US government scientists say toast bread, fried plantains, chips and potatoes should be cooked to a golden colour, not browned.
Acrylamide, a by-product of the cooking process, is found in browned foods, and this increases the risk of cancer.
Guy Poppy, chief scientific adviser to the Food Standards Agency, in a statement, said: “Acrylamide is a natural chemical which is formed when you heat certain food, such as starchy foods like potatoes and root vegetables.
“When they’re cooked to above 120 degrees they naturally form acrylamide. It’s part of the cooking process, which improves the texture and the taste of food.”
High levels of acrylamide are also found in crisps, cakes, biscuits, cereals and coffee.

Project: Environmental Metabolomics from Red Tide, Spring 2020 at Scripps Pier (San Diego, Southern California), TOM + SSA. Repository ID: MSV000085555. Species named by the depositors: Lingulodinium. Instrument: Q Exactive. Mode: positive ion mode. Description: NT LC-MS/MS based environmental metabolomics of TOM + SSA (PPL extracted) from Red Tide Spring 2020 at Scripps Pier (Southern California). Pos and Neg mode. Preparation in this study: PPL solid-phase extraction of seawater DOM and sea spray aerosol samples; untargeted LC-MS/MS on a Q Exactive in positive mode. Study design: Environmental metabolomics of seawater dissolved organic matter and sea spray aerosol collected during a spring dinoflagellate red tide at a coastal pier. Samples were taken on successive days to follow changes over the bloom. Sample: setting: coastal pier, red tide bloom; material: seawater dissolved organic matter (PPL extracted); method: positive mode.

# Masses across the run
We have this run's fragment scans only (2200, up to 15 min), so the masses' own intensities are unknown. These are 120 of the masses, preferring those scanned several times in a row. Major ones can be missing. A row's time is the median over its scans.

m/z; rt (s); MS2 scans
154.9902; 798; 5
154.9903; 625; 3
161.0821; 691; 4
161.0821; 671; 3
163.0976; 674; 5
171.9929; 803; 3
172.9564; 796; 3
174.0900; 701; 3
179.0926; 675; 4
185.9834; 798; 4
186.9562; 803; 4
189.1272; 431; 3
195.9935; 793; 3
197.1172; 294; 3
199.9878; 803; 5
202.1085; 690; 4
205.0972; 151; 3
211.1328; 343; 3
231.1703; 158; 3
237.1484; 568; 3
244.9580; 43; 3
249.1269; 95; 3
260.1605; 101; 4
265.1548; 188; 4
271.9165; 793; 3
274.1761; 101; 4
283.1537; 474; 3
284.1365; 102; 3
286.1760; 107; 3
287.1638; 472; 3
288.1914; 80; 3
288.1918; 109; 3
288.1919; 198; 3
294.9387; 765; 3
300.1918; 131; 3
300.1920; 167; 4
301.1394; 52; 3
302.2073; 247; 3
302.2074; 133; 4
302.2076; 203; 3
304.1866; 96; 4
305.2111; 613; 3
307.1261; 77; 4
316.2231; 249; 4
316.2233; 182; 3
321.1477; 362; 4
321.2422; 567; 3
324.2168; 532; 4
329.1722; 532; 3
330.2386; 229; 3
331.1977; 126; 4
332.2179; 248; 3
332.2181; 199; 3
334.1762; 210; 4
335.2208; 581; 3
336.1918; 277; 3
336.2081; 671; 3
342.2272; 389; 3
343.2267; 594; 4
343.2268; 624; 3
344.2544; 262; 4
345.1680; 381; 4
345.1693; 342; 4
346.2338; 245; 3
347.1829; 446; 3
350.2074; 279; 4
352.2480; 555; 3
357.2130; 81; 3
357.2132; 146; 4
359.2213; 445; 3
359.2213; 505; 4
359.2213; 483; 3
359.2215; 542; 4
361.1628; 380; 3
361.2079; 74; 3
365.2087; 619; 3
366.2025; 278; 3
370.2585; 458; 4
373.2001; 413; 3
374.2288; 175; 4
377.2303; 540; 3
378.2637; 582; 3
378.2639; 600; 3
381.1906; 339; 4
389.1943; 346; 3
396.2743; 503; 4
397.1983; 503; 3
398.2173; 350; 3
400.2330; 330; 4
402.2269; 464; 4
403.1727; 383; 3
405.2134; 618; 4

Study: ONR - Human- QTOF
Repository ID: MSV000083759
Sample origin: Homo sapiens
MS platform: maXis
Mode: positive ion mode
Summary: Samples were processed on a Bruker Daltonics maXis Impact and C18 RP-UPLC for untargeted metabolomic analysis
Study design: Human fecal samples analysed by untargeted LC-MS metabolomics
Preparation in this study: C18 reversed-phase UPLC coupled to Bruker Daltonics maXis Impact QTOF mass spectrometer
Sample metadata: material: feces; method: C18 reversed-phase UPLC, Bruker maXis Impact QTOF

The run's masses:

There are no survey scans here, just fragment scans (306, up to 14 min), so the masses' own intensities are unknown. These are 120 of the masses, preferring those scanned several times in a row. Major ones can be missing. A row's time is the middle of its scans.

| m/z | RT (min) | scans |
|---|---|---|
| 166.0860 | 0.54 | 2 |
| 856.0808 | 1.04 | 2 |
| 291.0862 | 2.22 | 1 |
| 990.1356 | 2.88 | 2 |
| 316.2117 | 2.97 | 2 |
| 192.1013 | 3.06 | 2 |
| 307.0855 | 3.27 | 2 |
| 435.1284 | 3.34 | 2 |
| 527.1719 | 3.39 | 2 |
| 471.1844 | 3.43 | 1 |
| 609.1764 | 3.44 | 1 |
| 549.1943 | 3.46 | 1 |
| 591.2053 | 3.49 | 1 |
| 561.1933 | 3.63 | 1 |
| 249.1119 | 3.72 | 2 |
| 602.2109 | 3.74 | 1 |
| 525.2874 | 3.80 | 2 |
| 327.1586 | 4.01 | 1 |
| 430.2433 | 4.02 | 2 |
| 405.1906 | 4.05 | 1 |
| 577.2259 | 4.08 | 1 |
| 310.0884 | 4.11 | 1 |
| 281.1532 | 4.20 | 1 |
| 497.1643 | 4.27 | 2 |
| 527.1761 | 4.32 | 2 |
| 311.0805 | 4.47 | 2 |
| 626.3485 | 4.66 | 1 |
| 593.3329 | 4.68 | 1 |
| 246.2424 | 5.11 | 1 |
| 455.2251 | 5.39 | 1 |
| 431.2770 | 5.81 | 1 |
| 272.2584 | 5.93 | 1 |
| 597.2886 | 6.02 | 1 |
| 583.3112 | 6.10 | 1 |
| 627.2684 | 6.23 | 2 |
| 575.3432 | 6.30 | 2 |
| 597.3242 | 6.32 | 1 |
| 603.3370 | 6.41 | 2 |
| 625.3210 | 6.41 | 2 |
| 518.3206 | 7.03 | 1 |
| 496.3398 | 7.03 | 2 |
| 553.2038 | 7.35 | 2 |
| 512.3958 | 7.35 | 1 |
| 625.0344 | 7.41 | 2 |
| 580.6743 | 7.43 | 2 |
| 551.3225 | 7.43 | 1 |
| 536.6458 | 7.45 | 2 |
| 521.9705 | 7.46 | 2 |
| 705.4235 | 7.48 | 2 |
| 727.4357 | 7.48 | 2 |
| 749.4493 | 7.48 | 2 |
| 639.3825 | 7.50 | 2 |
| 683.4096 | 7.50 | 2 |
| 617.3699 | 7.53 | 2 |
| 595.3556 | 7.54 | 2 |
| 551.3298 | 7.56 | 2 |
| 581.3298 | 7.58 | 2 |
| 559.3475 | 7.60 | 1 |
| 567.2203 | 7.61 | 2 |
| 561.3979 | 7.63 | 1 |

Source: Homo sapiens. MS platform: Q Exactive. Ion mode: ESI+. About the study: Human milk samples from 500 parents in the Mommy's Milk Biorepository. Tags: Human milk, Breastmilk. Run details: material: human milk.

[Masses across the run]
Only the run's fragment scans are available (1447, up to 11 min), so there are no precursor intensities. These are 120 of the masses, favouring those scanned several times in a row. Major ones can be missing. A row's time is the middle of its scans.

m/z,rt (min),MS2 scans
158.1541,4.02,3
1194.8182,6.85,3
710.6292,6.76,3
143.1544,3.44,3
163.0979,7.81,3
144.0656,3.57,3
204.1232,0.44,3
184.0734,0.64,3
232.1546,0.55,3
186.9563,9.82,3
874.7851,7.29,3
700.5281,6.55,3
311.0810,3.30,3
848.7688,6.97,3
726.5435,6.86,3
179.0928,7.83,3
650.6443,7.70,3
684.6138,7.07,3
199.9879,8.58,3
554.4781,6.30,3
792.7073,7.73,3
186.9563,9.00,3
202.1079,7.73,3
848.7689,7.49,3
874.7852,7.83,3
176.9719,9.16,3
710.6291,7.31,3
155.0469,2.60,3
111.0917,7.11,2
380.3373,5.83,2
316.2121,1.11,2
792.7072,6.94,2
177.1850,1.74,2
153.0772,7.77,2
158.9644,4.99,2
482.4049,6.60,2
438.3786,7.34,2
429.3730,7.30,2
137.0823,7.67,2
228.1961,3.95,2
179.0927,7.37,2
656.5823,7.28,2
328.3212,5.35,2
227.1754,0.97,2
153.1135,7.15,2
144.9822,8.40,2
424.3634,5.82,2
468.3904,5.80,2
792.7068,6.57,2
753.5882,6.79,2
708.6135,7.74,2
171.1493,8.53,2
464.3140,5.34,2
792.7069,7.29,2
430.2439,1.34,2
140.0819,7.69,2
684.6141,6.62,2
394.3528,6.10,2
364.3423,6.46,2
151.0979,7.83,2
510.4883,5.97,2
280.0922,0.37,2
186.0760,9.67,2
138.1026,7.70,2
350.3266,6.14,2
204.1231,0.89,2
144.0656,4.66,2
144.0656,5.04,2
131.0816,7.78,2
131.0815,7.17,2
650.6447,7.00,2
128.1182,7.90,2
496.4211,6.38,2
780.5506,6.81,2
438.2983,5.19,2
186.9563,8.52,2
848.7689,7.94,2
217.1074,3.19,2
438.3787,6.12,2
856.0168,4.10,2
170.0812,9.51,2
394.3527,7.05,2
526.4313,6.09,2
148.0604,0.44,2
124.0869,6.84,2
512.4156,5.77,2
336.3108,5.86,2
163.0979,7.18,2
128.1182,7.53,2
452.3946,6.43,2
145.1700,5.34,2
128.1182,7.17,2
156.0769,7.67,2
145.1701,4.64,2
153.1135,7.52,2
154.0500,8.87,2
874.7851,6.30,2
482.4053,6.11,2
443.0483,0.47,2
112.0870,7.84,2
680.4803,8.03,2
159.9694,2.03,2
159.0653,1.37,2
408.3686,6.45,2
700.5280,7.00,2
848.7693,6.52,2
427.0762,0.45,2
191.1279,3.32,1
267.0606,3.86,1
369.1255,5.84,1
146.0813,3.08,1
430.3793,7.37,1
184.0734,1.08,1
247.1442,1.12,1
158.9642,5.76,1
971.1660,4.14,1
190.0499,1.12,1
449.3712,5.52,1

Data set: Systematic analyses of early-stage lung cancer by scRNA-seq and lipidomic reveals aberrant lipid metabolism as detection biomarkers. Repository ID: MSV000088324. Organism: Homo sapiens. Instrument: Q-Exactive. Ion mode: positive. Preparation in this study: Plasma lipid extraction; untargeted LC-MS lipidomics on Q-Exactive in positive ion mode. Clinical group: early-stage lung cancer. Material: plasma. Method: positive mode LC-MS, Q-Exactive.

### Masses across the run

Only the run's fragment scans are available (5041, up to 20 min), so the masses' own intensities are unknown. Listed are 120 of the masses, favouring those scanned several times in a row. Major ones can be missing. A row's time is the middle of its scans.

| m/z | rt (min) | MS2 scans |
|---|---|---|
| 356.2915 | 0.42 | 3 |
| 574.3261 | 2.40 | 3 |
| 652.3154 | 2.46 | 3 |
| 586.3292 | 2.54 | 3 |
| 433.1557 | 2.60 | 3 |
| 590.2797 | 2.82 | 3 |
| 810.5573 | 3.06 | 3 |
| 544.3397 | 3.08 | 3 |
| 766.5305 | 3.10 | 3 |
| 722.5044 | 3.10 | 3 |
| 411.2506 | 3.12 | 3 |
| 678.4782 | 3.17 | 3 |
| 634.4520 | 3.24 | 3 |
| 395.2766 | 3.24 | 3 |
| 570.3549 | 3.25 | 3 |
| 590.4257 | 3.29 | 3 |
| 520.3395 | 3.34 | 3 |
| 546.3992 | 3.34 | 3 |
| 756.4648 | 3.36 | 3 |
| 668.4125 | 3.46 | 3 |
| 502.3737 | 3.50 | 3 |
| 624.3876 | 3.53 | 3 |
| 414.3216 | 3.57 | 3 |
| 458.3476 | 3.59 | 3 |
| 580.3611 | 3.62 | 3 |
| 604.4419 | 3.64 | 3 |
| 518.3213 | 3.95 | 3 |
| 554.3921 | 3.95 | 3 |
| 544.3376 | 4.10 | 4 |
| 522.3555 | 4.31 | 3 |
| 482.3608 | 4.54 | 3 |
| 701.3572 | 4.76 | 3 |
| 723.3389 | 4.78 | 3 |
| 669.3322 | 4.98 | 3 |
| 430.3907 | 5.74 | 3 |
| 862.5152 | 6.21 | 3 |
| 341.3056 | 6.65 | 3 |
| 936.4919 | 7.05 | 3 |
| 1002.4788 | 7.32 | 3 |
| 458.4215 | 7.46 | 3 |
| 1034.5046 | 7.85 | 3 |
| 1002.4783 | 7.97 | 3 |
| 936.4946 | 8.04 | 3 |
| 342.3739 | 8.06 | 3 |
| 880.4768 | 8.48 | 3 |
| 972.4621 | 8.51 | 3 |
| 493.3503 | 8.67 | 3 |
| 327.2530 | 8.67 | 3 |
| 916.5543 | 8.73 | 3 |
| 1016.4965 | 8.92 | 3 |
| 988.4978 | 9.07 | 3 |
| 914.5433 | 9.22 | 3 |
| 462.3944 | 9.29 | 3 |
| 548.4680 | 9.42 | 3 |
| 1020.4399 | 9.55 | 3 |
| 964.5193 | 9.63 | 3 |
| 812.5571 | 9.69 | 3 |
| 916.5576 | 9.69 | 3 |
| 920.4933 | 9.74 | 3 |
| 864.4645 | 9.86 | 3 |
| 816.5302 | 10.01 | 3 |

Although laboratory tests have shown that acrylamide in the diet causes cancer in animals, it is yet to be demonstrated in humans.
Scientists, however, say that acrylamide has the potential to cause cancer in humans.
“The levels of acrylamide that are present in our diet are higher than we would be comfortable with, says Diane Benford, head of risk assessment at the FSA.
“We would prefer them to be lower. And so, that’s why the Food Standards Agency is encouraging industry to try to reduce acrylamide levels in processed foods. And we wish to raise awareness among consumers of the things they could do to help reduce their exposure to acrylamide in food.”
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